How Different Generations Experience Hearing Loss

How Different Generations Experience Hearing Loss

Although the physiological roots of hearing loss can be explained through the biological sciences, the actual experience of hearing loss has a lot to do with social psychology. Each person experiences hearing loss through the filter of her or his social environment as well as the features of the individual mind. One of the ways we can think about these social environmental factors is the difference between generations. Generations are heuristics for grouping people together, and some common examples are “The Silent Generation,” “Baby Boomers,” “Generation X,” “Millennials,” and “Boomlets.” Each generation has features that bind them together socially, thought …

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Early Hearing Loss Could Lead to Dementia

Early Hearing Loss Could Lead to Dementia

Living with hearing loss is no walk in the park. You have trouble following conversations, can’t seem to focus, and have noticed that your relationships aren’t as good as they once were. You don’t always hear your alarm clock, and you know miss things when you’re driving. But did you know that hearing loss can also lead to dementia?   Hearing Loss and Cognitive Decline Most of us take our hearing for granted. We listen to music with our headphones at maximum volume, attend sports events without hearing protection, and have no idea just how damaging daily traffic noise can …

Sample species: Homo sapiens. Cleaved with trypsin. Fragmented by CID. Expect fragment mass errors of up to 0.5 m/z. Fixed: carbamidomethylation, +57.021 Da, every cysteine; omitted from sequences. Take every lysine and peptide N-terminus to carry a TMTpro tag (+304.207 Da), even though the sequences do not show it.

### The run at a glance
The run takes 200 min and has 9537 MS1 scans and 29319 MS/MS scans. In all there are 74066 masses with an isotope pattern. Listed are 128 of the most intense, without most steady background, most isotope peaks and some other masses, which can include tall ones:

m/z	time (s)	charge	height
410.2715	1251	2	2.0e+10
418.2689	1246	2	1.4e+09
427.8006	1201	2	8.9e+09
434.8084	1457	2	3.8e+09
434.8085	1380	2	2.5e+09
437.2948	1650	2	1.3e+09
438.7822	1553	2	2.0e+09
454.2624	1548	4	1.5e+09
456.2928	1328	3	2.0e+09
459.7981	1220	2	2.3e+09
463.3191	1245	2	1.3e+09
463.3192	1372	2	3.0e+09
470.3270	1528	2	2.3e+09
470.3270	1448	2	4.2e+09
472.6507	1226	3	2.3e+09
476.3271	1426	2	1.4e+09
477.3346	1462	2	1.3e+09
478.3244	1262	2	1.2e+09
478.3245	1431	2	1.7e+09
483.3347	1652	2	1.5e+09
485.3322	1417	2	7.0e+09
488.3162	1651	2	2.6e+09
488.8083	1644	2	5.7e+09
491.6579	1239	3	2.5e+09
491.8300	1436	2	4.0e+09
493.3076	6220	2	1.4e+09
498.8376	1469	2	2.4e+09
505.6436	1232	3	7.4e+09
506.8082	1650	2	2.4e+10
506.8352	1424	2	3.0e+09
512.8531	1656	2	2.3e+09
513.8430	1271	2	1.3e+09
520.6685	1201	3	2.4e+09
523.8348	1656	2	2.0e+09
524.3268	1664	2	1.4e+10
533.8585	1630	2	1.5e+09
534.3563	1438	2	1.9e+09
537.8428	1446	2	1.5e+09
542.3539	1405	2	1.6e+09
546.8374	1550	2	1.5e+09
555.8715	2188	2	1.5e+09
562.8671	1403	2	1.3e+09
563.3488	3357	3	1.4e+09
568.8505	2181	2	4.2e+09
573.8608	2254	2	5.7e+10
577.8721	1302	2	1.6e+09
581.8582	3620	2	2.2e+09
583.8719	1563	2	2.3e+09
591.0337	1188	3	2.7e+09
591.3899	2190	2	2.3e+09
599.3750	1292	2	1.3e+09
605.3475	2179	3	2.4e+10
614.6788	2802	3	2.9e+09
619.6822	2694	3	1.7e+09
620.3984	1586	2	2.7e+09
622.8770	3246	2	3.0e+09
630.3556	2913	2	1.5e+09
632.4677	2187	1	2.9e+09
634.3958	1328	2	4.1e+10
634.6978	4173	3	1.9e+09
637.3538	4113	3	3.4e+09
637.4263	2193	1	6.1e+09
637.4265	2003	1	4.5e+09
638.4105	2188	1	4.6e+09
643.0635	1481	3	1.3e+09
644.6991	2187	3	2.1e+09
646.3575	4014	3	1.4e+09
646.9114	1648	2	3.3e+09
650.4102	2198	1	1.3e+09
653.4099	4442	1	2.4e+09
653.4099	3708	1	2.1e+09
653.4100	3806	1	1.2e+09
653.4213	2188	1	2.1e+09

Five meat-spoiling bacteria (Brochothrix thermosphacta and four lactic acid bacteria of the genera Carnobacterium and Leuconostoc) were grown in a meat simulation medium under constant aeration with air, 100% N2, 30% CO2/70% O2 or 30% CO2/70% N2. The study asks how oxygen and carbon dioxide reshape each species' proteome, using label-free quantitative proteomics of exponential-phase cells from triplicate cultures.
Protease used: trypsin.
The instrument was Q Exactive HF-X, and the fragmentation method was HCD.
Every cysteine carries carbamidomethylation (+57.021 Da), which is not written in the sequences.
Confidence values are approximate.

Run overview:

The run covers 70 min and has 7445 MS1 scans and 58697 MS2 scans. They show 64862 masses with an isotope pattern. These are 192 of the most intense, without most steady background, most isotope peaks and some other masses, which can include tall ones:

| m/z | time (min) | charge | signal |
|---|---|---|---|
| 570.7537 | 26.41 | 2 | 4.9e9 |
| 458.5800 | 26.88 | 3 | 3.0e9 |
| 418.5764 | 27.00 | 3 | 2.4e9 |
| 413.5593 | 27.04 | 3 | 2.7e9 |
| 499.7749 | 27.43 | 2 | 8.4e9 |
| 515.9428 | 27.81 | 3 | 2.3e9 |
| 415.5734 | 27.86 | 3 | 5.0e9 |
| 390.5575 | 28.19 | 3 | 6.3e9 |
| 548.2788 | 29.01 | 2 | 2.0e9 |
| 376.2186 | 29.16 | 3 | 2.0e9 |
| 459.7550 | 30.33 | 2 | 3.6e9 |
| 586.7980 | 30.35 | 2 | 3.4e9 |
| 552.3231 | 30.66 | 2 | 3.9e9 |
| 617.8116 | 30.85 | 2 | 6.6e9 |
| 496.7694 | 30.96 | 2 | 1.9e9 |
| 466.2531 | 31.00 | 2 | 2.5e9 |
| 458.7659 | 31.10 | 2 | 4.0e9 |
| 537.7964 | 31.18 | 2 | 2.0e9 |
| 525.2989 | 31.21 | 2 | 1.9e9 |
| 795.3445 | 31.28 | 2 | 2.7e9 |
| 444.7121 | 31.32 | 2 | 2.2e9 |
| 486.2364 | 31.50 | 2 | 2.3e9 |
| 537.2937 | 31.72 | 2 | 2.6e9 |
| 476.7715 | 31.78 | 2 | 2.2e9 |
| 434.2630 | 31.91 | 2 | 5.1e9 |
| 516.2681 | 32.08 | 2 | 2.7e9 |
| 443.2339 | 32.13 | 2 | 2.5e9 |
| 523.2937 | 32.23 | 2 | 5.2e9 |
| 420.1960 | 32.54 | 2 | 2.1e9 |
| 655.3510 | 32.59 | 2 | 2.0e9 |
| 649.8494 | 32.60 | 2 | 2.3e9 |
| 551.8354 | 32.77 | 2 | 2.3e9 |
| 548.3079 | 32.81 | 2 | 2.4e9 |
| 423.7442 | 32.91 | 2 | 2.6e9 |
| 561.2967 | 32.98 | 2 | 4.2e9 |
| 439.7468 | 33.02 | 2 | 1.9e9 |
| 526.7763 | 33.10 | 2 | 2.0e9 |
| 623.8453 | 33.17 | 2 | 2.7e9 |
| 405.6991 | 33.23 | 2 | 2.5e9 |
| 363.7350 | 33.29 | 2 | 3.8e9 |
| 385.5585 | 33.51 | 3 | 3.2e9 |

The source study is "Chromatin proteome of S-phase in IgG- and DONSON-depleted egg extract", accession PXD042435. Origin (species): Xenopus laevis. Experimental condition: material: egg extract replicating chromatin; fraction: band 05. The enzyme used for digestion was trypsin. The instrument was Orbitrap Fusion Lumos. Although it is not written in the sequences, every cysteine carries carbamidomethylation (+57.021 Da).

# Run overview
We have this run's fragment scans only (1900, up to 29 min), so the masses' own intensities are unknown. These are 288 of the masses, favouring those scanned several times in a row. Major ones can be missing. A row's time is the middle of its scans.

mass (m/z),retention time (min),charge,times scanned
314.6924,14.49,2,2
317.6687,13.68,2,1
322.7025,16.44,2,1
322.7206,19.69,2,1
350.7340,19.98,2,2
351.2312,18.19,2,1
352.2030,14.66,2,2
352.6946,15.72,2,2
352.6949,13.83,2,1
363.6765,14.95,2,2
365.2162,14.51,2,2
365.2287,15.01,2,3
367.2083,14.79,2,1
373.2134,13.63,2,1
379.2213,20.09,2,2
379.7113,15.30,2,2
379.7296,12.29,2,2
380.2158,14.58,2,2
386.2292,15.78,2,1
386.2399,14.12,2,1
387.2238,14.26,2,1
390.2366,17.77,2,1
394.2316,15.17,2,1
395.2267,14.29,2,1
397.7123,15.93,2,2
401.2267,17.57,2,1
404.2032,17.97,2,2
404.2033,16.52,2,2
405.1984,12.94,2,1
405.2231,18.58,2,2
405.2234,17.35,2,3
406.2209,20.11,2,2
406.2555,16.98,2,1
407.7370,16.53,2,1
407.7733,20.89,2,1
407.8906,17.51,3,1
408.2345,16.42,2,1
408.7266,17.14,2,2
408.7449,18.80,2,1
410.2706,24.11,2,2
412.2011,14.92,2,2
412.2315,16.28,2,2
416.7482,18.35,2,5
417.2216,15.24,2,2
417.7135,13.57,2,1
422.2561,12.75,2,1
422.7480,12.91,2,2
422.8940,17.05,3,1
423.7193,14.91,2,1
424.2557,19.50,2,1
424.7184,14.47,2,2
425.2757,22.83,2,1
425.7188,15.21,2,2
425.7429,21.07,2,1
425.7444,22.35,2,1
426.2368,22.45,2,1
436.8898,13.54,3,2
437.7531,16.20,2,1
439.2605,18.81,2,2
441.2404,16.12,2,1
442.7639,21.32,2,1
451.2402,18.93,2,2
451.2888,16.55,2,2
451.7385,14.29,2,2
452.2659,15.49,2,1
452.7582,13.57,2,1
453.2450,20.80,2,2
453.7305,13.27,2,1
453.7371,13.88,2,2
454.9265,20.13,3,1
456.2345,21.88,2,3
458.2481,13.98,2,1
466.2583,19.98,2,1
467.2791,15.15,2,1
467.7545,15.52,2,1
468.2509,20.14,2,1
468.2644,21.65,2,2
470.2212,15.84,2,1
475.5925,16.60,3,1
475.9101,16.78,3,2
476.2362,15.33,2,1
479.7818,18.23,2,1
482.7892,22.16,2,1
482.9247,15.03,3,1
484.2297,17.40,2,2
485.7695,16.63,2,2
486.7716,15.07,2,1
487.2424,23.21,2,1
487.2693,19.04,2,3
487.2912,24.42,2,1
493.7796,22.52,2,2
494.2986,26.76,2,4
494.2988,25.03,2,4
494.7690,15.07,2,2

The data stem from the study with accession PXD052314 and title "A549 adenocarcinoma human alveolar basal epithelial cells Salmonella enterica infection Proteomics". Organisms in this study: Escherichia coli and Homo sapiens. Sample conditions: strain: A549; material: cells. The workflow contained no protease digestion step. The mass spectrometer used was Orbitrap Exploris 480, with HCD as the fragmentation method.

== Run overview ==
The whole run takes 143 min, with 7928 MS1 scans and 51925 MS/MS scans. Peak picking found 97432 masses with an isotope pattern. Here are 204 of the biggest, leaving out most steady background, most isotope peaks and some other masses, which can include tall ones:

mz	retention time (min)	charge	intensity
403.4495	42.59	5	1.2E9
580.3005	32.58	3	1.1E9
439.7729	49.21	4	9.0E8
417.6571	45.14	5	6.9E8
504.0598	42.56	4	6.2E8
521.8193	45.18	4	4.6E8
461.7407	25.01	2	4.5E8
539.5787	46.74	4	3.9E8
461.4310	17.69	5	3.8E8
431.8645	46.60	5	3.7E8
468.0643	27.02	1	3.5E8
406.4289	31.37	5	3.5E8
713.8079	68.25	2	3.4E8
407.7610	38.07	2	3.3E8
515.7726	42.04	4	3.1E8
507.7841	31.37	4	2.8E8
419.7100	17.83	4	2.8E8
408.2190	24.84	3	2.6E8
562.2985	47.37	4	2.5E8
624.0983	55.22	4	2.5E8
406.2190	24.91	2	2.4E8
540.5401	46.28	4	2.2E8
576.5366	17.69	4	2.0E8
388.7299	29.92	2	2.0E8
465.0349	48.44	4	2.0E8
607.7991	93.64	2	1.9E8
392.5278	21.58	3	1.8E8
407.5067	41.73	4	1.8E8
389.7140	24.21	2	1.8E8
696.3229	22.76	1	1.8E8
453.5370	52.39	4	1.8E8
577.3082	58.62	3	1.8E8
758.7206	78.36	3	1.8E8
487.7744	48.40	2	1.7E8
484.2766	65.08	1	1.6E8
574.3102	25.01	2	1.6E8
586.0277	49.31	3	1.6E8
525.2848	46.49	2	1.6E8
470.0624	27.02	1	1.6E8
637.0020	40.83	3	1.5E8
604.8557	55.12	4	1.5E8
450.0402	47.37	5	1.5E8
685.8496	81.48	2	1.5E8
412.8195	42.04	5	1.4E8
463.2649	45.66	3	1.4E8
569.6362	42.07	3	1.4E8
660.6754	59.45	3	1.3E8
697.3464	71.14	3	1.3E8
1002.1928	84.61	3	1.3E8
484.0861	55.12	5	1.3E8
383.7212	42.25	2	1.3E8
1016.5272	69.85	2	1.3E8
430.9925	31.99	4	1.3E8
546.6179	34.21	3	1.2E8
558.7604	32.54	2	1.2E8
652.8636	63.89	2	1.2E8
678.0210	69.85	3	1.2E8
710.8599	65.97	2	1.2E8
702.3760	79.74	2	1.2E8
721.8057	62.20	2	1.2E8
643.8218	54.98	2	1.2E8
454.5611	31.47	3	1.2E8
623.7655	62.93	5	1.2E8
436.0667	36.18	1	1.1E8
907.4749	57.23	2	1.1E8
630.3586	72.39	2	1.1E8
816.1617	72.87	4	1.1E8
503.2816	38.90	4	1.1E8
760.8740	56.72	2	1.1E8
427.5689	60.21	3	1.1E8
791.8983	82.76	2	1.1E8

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Things to Communicate to Your Friends About Hearing Loss

Explaining hearing loss to your friends can be difficult. You want them to understand what you’re going through, but sometimes they just don’t realize how hard it is for you to keep up with conversations or overcome the challenges of listening in places with a lot of background noise.   Better Speech and Hearing Month Every year, the American Speech and Hearing Association (ASHA) dedicates the entire month of May to raising awareness about communication disorders, so this is a perfect time to talk to your friends about your hearing loss. The ASHA works tirelessly to reduce the stigma surrounding …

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The Bend Oregon Hearing Tech Expo

Pacific Northwest Audiology had a full house in attendance at our Hearing Tech Expo on Wednesday, Feb 8, at the Mount Bachelor Village Conference Center. Dr. Li began the day with a very well received talk on age-related hearing loss (her PhD thesis at the world renowned Karolinska Institutet in Sweden). The Doctor also reviewed new scientific studies which strongly linked untreated hearing loss and dementia. Dr. Odgear, also from Pacific Northwest Audiology, was the second batter, and he knocked it out of the ball park with his talk on hearing trends and the future of hearing tech. We convened for …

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Hearing Aids Improve Brain Function

A new study, “The benefit of amplification on auditory working memory function in middle-aged and young-older hearing impaired adults,” by Jamie Desjardins, PhD, an assistant professor in the Speech-Language Pathology Program at The University of Texas at El Paso (UTEP), found that hearing aids improve brain function in mature adults with hearing loss. Previous Studies Previous studies have shown that untreated hearing loss is associated with serious emotional, medical, and social consequences, including unnatural mental decline and dementia. These disabilities often result in reduced job performance, lower income, and a generally diminished quality of life. Declining cognitive function is also associated with a loss of auditory working memory, the ability …